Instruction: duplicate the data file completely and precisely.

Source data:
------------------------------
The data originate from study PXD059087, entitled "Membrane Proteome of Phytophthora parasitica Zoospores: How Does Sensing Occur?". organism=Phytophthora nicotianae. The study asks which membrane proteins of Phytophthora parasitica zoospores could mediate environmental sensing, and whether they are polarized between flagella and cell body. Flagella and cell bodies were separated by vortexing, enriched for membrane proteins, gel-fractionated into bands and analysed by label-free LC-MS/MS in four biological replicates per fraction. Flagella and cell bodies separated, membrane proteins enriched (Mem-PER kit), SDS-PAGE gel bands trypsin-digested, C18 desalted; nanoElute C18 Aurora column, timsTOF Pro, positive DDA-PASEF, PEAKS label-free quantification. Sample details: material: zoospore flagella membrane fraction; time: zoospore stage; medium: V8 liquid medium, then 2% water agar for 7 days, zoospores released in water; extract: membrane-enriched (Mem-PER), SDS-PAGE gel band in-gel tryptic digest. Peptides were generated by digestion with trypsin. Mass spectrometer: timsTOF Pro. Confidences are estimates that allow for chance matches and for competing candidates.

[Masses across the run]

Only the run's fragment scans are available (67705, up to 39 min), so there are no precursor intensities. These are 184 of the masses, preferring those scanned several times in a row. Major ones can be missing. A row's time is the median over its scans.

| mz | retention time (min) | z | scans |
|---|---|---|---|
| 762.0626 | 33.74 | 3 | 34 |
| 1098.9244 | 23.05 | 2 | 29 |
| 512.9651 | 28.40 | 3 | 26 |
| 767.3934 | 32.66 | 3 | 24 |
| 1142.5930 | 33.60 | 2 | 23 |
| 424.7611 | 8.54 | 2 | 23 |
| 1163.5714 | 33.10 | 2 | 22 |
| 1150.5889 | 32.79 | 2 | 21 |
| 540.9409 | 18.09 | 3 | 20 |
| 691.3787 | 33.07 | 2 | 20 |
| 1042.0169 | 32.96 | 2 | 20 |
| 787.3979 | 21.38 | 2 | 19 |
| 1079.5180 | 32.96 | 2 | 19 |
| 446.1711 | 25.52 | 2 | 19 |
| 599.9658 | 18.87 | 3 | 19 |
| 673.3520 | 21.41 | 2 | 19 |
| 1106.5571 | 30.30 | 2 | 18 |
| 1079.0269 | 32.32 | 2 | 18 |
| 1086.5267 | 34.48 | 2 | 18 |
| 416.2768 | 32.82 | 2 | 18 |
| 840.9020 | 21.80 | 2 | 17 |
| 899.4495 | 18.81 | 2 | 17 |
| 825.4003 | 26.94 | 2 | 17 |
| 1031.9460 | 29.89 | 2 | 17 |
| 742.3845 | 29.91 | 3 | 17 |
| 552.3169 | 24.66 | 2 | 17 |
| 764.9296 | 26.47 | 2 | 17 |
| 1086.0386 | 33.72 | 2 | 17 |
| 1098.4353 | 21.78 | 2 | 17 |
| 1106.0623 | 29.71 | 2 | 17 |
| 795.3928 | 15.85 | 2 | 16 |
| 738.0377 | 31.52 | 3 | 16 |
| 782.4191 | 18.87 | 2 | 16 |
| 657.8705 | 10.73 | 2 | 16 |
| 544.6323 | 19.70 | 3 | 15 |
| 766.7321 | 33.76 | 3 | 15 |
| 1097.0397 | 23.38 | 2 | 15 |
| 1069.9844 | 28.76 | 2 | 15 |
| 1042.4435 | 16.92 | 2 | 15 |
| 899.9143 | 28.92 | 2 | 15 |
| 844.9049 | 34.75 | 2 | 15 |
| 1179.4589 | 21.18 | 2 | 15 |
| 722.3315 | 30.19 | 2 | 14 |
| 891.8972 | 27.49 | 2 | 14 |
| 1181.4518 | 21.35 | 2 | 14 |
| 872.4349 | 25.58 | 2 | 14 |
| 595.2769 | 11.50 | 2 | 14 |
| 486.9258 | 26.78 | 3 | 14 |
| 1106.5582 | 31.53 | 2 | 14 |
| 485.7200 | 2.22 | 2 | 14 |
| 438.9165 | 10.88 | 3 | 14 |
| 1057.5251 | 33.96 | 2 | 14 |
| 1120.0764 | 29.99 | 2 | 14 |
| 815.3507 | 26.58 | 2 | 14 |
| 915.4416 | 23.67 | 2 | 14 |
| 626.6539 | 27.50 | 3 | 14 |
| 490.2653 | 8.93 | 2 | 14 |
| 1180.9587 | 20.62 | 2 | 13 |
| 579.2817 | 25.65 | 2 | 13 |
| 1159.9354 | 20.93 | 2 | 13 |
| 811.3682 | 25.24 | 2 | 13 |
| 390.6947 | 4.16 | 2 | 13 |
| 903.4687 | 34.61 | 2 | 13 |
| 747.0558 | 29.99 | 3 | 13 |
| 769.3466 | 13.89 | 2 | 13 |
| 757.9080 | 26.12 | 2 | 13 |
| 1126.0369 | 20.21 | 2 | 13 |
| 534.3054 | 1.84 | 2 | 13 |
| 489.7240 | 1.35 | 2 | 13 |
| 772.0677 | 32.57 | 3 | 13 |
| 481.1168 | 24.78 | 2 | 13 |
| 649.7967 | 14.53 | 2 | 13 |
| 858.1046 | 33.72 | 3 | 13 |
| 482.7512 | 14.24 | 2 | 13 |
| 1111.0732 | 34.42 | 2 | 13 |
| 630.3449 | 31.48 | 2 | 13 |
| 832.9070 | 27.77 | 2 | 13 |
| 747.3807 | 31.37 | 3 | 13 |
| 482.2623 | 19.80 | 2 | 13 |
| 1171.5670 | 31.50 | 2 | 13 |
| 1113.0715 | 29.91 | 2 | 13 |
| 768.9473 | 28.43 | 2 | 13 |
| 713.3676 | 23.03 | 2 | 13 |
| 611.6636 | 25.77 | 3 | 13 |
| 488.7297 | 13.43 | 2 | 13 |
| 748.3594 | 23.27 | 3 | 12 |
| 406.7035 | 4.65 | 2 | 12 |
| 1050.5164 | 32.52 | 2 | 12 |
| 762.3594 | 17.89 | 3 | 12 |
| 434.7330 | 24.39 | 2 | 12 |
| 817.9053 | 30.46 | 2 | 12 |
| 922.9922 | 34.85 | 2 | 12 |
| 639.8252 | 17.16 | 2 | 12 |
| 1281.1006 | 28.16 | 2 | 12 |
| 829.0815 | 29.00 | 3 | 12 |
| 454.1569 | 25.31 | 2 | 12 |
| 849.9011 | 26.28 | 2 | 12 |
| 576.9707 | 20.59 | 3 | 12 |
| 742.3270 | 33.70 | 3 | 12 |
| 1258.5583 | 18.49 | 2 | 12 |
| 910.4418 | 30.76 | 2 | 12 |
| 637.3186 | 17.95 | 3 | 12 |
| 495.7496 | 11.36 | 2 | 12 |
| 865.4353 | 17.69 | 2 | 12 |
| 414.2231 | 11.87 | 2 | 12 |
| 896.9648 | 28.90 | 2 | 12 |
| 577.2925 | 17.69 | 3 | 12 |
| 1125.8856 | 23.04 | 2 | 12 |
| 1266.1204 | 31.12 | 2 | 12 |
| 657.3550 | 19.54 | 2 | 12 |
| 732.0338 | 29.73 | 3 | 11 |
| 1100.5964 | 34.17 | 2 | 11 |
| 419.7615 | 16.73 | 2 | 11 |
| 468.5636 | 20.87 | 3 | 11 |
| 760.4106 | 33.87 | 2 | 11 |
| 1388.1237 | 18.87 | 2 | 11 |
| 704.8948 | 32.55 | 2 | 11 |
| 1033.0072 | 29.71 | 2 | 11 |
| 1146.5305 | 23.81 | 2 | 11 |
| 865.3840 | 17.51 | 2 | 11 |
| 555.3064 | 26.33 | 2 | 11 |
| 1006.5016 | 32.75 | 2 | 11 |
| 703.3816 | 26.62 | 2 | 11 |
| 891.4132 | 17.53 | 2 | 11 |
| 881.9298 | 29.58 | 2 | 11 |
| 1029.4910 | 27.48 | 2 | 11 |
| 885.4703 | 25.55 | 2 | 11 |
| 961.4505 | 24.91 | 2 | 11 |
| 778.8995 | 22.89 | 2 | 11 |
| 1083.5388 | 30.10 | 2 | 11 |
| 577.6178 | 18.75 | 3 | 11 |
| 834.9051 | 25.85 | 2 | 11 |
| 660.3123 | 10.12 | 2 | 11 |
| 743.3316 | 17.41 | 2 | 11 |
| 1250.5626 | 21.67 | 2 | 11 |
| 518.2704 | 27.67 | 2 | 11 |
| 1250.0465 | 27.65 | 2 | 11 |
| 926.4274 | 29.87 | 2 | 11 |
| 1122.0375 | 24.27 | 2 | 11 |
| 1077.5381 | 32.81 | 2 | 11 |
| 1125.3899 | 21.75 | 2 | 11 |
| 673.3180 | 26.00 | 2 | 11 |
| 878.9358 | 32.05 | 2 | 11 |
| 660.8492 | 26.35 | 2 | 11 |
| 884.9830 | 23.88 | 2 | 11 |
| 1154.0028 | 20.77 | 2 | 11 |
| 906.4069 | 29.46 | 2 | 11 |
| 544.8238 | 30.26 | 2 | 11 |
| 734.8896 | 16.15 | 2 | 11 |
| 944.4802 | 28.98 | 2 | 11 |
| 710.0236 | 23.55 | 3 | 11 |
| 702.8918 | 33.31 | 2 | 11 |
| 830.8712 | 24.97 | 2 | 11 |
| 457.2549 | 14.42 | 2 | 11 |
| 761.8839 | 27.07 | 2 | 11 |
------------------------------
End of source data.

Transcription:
The data originate from study PXD059087, entitled "Membrane Proteome of Phytophthora parasitica Zoospores: How Does Sensing Occur?". organism=Phytophthora nicotianae. The study asks which membrane proteins of Phytophthora parasitica zoospores could mediate environmental sensing, and whether they are polarized between flagella and cell body. Flagella and cell bodies were separated by vortexing, enriched for membrane proteins, gel-fractionated into bands and analysed by label-free LC-MS/MS in four biological replicates per fraction. Flagella and cell bodies separated, membrane proteins enriched (Mem-PER kit), SDS-PAGE gel bands trypsin-digested, C18 desalted; nanoElute C18 Aurora column, timsTOF Pro, positive DDA-PASEF, PEAKS label-free quantification. Sample details: material: zoospore flagella membrane fraction; time: zoospore stage; medium: V8 liquid medium, then 2% water agar for 7 days, zoospores released in water; extract: membrane-enriched (Mem-PER), SDS-PAGE gel band in-gel tryptic digest. Peptides were generated by digestion with trypsin. Mass spectrometer: timsTOF Pro. Confidences are estimates that allow for chance matches and for competing candidates.

[Masses across the run]

Only the run's fragment scans are available (67705, up to 39 min), so there are no precursor intensities. These are 184 of the masses, preferring those scanned several times in a row. Major ones can be missing. A row's time is the median over its scans.

| mz | retention time (min) | z | scans |
|---|---|---|---|
| 762.0626 | 33.74 | 3 | 34 |
| 1098.9244 | 23.05 | 2 | 29 |
| 512.9651 | 28.40 | 3 | 26 |
| 767.3934 | 32.66 | 3 | 24 |
| 1142.5930 | 33.60 | 2 | 23 |
| 424.7611 | 8.54 | 2 | 23 |
| 1163.5714 | 33.10 | 2 | 22 |
| 1150.5889 | 32.79 | 2 | 21 |
| 540.9409 | 18.09 | 3 | 20 |
| 691.3787 | 33.07 | 2 | 20 |
| 1042.0169 | 32.96 | 2 | 20 |
| 787.3979 | 21.38 | 2 | 19 |
| 1079.5180 | 32.96 | 2 | 19 |
| 446.1711 | 25.52 | 2 | 19 |
| 599.9658 | 18.87 | 3 | 19 |
| 673.3520 | 21.41 | 2 | 19 |
| 1106.5571 | 30.30 | 2 | 18 |
| 1079.0269 | 32.32 | 2 | 18 |
| 1086.5267 | 34.48 | 2 | 18 |
| 416.2768 | 32.82 | 2 | 18 |
| 840.9020 | 21.80 | 2 | 17 |
| 899.4495 | 18.81 | 2 | 17 |
| 825.4003 | 26.94 | 2 | 17 |
| 1031.9460 | 29.89 | 2 | 17 |
| 742.3845 | 29.91 | 3 | 17 |
| 552.3169 | 24.66 | 2 | 17 |
| 764.9296 | 26.47 | 2 | 17 |
| 1086.0386 | 33.72 | 2 | 17 |
| 1098.4353 | 21.78 | 2 | 17 |
| 1106.0623 | 29.71 | 2 | 17 |
| 795.3928 | 15.85 | 2 | 16 |
| 738.0377 | 31.52 | 3 | 16 |
| 782.4191 | 18.87 | 2 | 16 |
| 657.8705 | 10.73 | 2 | 16 |
| 544.6323 | 19.70 | 3 | 15 |
| 766.7321 | 33.76 | 3 | 15 |
| 1097.0397 | 23.38 | 2 | 15 |
| 1069.9844 | 28.76 | 2 | 15 |
| 1042.4435 | 16.92 | 2 | 15 |
| 899.9143 | 28.92 | 2 | 15 |
| 844.9049 | 34.75 | 2 | 15 |
| 1179.4589 | 21.18 | 2 | 15 |
| 722.3315 | 30.19 | 2 | 14 |
| 891.8972 | 27.49 | 2 | 14 |
| 1181.4518 | 21.35 | 2 | 14 |
| 872.4349 | 25.58 | 2 | 14 |
| 595.2769 | 11.50 | 2 | 14 |
| 486.9258 | 26.78 | 3 | 14 |
| 1106.5582 | 31.53 | 2 | 14 |
| 485.7200 | 2.22 | 2 | 14 |
| 438.9165 | 10.88 | 3 | 14 |
| 1057.5251 | 33.96 | 2 | 14 |
| 1120.0764 | 29.99 | 2 | 14 |
| 815.3507 | 26.58 | 2 | 14 |
| 915.4416 | 23.67 | 2 | 14 |
| 626.6539 | 27.50 | 3 | 14 |
| 490.2653 | 8.93 | 2 | 14 |
| 1180.9587 | 20.62 | 2 | 13 |
| 579.2817 | 25.65 | 2 | 13 |
| 1159.9354 | 20.93 | 2 | 13 |
| 811.3682 | 25.24 | 2 | 13 |
| 390.6947 | 4.16 | 2 | 13 |
| 903.4687 | 34.61 | 2 | 13 |
| 747.0558 | 29.99 | 3 | 13 |
| 769.3466 | 13.89 | 2 | 13 |
| 757.9080 | 26.12 | 2 | 13 |
| 1126.0369 | 20.21 | 2 | 13 |
| 534.3054 | 1.84 | 2 | 13 |
| 489.7240 | 1.35 | 2 | 13 |
| 772.0677 | 32.57 | 3 | 13 |
| 481.1168 | 24.78 | 2 | 13 |
| 649.7967 | 14.53 | 2 | 13 |
| 858.1046 | 33.72 | 3 | 13 |
| 482.7512 | 14.24 | 2 | 13 |
| 1111.0732 | 34.42 | 2 | 13 |
| 630.3449 | 31.48 | 2 | 13 |
| 832.9070 | 27.77 | 2 | 13 |
| 747.3807 | 31.37 | 3 | 13 |
| 482.2623 | 19.80 | 2 | 13 |
| 1171.5670 | 31.50 | 2 | 13 |
| 1113.0715 | 29.91 | 2 | 13 |
| 768.9473 | 28.43 | 2 | 13 |
| 713.3676 | 23.03 | 2 | 13 |
| 611.6636 | 25.77 | 3 | 13 |
| 488.7297 | 13.43 | 2 | 13 |
| 748.3594 | 23.27 | 3 | 12 |
| 406.7035 | 4.65 | 2 | 12 |
| 1050.5164 | 32.52 | 2 | 12 |
| 762.3594 | 17.89 | 3 | 12 |
| 434.7330 | 24.39 | 2 | 12 |
| 817.9053 | 30.46 | 2 | 12 |
| 922.9922 | 34.85 | 2 | 12 |
| 639.8252 | 17.16 | 2 | 12 |
| 1281.1006 | 28.16 | 2 | 12 |
| 829.0815 | 29.00 | 3 | 12 |
| 454.1569 | 25.31 | 2 | 12 |
| 849.9011 | 26.28 | 2 | 12 |
| 576.9707 | 20.59 | 3 | 12 |
| 742.3270 | 33.70 | 3 | 12 |
| 1258.5583 | 18.49 | 2 | 12 |
| 910.4418 | 30.76 | 2 | 12 |
| 637.3186 | 17.95 | 3 | 12 |
| 495.7496 | 11.36 | 2 | 12 |
| 865.4353 | 17.69 | 2 | 12 |
| 414.2231 | 11.87 | 2 | 12 |
| 896.9648 | 28.90 | 2 | 12 |
| 577.2925 | 17.69 | 3 | 12 |
| 1125.8856 | 23.04 | 2 | 12 |
| 1266.1204 | 31.12 | 2 | 12 |
| 657.3550 | 19.54 | 2 | 12 |
| 732.0338 | 29.73 | 3 | 11 |
| 1100.5964 | 34.17 | 2 | 11 |
| 419.7615 | 16.73 | 2 | 11 |
| 468.5636 | 20.87 | 3 | 11 |
| 760.4106 | 33.87 | 2 | 11 |
| 1388.1237 | 18.87 | 2 | 11 |
| 704.8948 | 32.55 | 2 | 11 |
| 1033.0072 | 29.71 | 2 | 11 |
| 1146.5305 | 23.81 | 2 | 11 |
| 865.3840 | 17.51 | 2 | 11 |
| 555.3064 | 26.33 | 2 | 11 |
| 1006.5016 | 32.75 | 2 | 11 |
| 703.3816 | 26.62 | 2 | 11 |
| 891.4132 | 17.53 | 2 | 11 |
| 881.9298 | 29.58 | 2 | 11 |
| 1029.4910 | 27.48 | 2 | 11 |
| 885.4703 | 25.55 | 2 | 11 |
| 961.4505 | 24.91 | 2 | 11 |
| 778.8995 | 22.89 | 2 | 11 |
| 1083.5388 | 30.10 | 2 | 11 |
| 577.6178 | 18.75 | 3 | 11 |
| 834.9051 | 25.85 | 2 | 11 |
| 660.3123 | 10.12 | 2 | 11 |
| 743.3316 | 17.41 | 2 | 11 |
| 1250.5626 | 21.67 | 2 | 11 |
| 518.2704 | 27.67 | 2 | 11 |
| 1250.0465 | 27.65 | 2 | 11 |
| 926.4274 | 29.87 | 2 | 11 |
| 1122.0375 | 24.27 | 2 | 11 |
| 1077.5381 | 32.81 | 2 | 11 |
| 1125.3899 | 21.75 | 2 | 11 |
| 673.3180 | 26.00 | 2 | 11 |
| 878.9358 | 32.05 | 2 | 11 |
| 660.8492 | 26.35 | 2 | 11 |
| 884.9830 | 23.88 | 2 | 11 |
| 1154.0028 | 20.77 | 2 | 11 |
| 906.4069 | 29.46 | 2 | 11 |
| 544.8238 | 30.26 | 2 | 11 |
| 734.8896 | 16.15 | 2 | 11 |
| 944.4802 | 28.98 | 2 | 11 |
| 710.0236 | 23.55 | 3 | 11 |
| 702.8918 | 33.31 | 2 | 11 |
| 830.8712 | 24.97 | 2 | 11 |
| 457.2549 | 14.42 | 2 | 11 |
| 761.8839 | 27.07 | 2 | 11 |